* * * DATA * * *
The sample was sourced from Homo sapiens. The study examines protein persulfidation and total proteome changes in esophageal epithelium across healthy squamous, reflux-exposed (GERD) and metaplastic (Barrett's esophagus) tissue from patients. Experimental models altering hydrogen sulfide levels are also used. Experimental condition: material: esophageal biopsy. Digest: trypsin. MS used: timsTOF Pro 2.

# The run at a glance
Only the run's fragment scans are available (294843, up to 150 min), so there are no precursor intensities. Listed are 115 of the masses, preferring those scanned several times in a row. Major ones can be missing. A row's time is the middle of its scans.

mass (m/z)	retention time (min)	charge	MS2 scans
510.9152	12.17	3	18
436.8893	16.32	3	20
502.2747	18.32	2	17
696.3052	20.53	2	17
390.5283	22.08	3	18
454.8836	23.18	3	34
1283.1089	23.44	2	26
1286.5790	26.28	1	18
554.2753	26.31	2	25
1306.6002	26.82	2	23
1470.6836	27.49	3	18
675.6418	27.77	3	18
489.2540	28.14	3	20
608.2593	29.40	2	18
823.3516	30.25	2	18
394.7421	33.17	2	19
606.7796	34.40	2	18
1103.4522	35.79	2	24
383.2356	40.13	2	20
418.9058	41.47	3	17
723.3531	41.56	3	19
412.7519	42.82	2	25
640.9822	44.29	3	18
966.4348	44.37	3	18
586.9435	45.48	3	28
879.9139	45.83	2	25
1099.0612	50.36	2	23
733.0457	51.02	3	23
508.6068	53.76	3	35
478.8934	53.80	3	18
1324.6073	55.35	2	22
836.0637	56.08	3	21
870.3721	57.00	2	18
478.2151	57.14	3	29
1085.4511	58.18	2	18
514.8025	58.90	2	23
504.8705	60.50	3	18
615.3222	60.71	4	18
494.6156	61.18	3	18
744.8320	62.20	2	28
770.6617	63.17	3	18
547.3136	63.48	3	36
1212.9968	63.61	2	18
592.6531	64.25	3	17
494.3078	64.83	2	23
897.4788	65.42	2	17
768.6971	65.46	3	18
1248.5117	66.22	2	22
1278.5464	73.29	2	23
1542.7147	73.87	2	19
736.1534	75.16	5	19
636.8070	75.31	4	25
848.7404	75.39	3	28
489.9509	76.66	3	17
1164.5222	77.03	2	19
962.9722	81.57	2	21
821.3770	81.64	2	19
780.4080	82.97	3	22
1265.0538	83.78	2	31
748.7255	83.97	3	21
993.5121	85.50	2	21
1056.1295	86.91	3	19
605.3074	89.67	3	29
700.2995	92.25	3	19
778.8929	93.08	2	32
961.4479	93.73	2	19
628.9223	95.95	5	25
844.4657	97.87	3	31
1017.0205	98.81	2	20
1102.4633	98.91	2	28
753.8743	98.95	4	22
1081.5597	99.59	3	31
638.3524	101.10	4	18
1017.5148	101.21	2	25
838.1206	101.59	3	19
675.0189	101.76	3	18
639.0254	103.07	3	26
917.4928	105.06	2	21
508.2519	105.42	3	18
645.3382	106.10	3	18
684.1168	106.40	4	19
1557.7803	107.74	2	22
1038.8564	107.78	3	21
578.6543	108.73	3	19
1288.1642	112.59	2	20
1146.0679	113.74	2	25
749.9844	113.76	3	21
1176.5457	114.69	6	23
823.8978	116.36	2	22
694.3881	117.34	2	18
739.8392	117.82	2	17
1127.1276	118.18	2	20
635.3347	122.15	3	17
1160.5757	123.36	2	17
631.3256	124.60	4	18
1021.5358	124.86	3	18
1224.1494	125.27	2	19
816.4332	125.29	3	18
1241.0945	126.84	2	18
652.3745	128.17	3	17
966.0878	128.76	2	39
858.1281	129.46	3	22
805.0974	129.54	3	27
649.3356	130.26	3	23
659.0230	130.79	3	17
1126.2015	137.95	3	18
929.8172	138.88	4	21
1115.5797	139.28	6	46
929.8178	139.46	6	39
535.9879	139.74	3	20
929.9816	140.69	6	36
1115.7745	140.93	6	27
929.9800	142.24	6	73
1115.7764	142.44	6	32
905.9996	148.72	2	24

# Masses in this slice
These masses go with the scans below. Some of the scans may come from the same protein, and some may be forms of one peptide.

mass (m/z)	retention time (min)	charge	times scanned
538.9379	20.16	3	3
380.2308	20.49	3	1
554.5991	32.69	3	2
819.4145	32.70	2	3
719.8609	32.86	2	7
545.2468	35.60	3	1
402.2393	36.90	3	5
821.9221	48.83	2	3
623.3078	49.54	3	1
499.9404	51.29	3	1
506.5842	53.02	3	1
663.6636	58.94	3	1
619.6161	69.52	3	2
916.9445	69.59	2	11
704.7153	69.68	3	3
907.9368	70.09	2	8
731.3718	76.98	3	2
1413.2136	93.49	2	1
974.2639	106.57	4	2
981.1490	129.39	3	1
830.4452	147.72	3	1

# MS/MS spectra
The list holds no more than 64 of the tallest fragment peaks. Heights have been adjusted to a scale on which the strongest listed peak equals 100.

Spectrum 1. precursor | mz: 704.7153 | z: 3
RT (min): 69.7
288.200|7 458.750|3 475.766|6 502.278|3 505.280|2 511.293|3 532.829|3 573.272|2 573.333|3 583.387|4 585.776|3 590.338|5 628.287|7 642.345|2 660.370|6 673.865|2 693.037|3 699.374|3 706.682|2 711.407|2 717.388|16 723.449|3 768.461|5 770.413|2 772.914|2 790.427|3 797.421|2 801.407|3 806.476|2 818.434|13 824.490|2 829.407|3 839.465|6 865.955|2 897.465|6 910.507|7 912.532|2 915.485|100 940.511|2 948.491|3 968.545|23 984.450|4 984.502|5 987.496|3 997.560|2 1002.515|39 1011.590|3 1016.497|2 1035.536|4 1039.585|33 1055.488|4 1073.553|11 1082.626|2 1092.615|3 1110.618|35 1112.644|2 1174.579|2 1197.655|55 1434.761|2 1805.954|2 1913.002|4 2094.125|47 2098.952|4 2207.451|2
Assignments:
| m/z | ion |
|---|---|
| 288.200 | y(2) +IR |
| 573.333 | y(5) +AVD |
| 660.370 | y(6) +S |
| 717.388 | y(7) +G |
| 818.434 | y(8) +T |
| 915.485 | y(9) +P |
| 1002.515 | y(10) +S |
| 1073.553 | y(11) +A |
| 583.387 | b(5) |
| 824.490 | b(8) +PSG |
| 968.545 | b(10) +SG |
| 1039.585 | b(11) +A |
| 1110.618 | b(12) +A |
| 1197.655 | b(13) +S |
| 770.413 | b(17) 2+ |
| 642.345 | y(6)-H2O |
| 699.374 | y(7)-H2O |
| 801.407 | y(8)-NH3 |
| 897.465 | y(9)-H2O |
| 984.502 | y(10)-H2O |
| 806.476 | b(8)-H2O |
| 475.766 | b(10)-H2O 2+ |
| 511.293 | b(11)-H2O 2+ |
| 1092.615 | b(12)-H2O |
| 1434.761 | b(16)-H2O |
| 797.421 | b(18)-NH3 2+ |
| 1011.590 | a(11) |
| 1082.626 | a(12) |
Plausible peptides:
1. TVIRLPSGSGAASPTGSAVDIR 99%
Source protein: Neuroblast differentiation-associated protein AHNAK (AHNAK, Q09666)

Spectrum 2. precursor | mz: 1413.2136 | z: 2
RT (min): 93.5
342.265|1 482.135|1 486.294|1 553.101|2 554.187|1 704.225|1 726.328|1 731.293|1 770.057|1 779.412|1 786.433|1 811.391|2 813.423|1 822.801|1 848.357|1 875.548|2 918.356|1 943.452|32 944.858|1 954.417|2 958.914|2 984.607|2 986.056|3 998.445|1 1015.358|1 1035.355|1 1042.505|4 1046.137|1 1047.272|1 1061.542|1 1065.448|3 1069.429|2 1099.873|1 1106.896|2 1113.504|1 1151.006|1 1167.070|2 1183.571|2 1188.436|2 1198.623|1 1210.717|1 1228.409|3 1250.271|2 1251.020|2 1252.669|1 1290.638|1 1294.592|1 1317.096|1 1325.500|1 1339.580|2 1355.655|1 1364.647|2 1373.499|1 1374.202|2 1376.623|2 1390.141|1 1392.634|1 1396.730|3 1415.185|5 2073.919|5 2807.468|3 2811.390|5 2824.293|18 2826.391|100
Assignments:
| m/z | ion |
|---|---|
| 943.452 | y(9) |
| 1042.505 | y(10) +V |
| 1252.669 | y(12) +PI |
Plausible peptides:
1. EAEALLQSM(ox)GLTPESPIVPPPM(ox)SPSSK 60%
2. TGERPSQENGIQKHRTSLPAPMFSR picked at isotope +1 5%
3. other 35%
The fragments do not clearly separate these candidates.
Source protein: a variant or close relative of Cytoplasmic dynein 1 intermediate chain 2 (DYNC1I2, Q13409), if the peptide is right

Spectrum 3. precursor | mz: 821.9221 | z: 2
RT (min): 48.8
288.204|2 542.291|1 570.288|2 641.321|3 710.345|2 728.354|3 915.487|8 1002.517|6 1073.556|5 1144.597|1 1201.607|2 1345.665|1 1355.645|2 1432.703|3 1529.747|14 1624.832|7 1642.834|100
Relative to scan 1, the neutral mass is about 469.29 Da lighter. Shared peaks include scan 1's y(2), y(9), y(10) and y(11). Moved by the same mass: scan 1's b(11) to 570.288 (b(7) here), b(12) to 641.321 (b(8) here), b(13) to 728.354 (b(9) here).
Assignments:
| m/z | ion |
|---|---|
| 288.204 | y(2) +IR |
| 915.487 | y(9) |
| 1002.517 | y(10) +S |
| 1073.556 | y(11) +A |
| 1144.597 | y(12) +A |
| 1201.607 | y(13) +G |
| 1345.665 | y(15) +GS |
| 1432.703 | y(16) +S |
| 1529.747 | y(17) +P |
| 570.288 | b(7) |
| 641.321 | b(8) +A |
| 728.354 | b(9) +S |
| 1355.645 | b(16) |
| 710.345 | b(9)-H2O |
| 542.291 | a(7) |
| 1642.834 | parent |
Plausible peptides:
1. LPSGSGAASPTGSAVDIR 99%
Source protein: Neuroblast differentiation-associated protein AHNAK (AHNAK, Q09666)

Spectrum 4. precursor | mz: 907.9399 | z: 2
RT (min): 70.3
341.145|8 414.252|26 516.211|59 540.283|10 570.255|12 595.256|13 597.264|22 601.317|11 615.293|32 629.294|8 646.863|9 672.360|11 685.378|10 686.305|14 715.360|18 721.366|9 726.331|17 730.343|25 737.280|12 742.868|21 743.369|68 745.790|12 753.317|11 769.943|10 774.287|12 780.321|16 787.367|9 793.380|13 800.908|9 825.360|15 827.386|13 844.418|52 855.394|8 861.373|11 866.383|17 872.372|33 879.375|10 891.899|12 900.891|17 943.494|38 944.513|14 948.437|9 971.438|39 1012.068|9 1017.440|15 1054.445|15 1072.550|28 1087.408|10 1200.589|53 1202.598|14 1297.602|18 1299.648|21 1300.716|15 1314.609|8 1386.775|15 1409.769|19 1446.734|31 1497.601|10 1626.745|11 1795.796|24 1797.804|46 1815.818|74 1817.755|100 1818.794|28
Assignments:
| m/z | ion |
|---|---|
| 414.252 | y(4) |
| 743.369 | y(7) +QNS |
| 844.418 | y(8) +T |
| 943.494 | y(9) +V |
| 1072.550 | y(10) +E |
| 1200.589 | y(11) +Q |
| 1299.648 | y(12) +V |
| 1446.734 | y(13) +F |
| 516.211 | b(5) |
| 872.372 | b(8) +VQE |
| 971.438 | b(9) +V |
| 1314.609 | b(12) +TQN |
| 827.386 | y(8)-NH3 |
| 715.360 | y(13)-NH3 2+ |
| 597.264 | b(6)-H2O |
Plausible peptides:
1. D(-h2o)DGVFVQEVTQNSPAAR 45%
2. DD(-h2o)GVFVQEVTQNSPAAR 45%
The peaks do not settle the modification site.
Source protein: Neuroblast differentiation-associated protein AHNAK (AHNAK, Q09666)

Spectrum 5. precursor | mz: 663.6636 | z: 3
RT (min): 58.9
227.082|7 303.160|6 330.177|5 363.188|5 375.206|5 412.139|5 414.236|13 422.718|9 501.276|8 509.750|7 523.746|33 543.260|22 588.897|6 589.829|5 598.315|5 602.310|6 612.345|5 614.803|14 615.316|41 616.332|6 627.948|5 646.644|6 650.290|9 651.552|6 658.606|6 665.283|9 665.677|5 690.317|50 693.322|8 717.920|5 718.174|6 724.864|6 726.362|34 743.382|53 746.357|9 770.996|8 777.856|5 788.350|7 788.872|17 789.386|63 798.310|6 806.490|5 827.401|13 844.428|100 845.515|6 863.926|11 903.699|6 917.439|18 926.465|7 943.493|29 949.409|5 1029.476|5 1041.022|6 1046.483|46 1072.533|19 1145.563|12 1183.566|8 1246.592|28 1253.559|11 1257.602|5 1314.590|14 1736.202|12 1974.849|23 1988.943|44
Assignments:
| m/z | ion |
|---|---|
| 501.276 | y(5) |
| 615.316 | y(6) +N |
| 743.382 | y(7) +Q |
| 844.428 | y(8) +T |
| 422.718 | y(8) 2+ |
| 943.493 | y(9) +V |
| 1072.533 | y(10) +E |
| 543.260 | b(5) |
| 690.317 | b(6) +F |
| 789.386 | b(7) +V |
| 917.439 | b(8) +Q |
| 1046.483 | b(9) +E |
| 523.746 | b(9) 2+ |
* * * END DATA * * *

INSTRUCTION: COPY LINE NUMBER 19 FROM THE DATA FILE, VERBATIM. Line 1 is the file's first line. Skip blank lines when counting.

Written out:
823.3516	30.25	2	18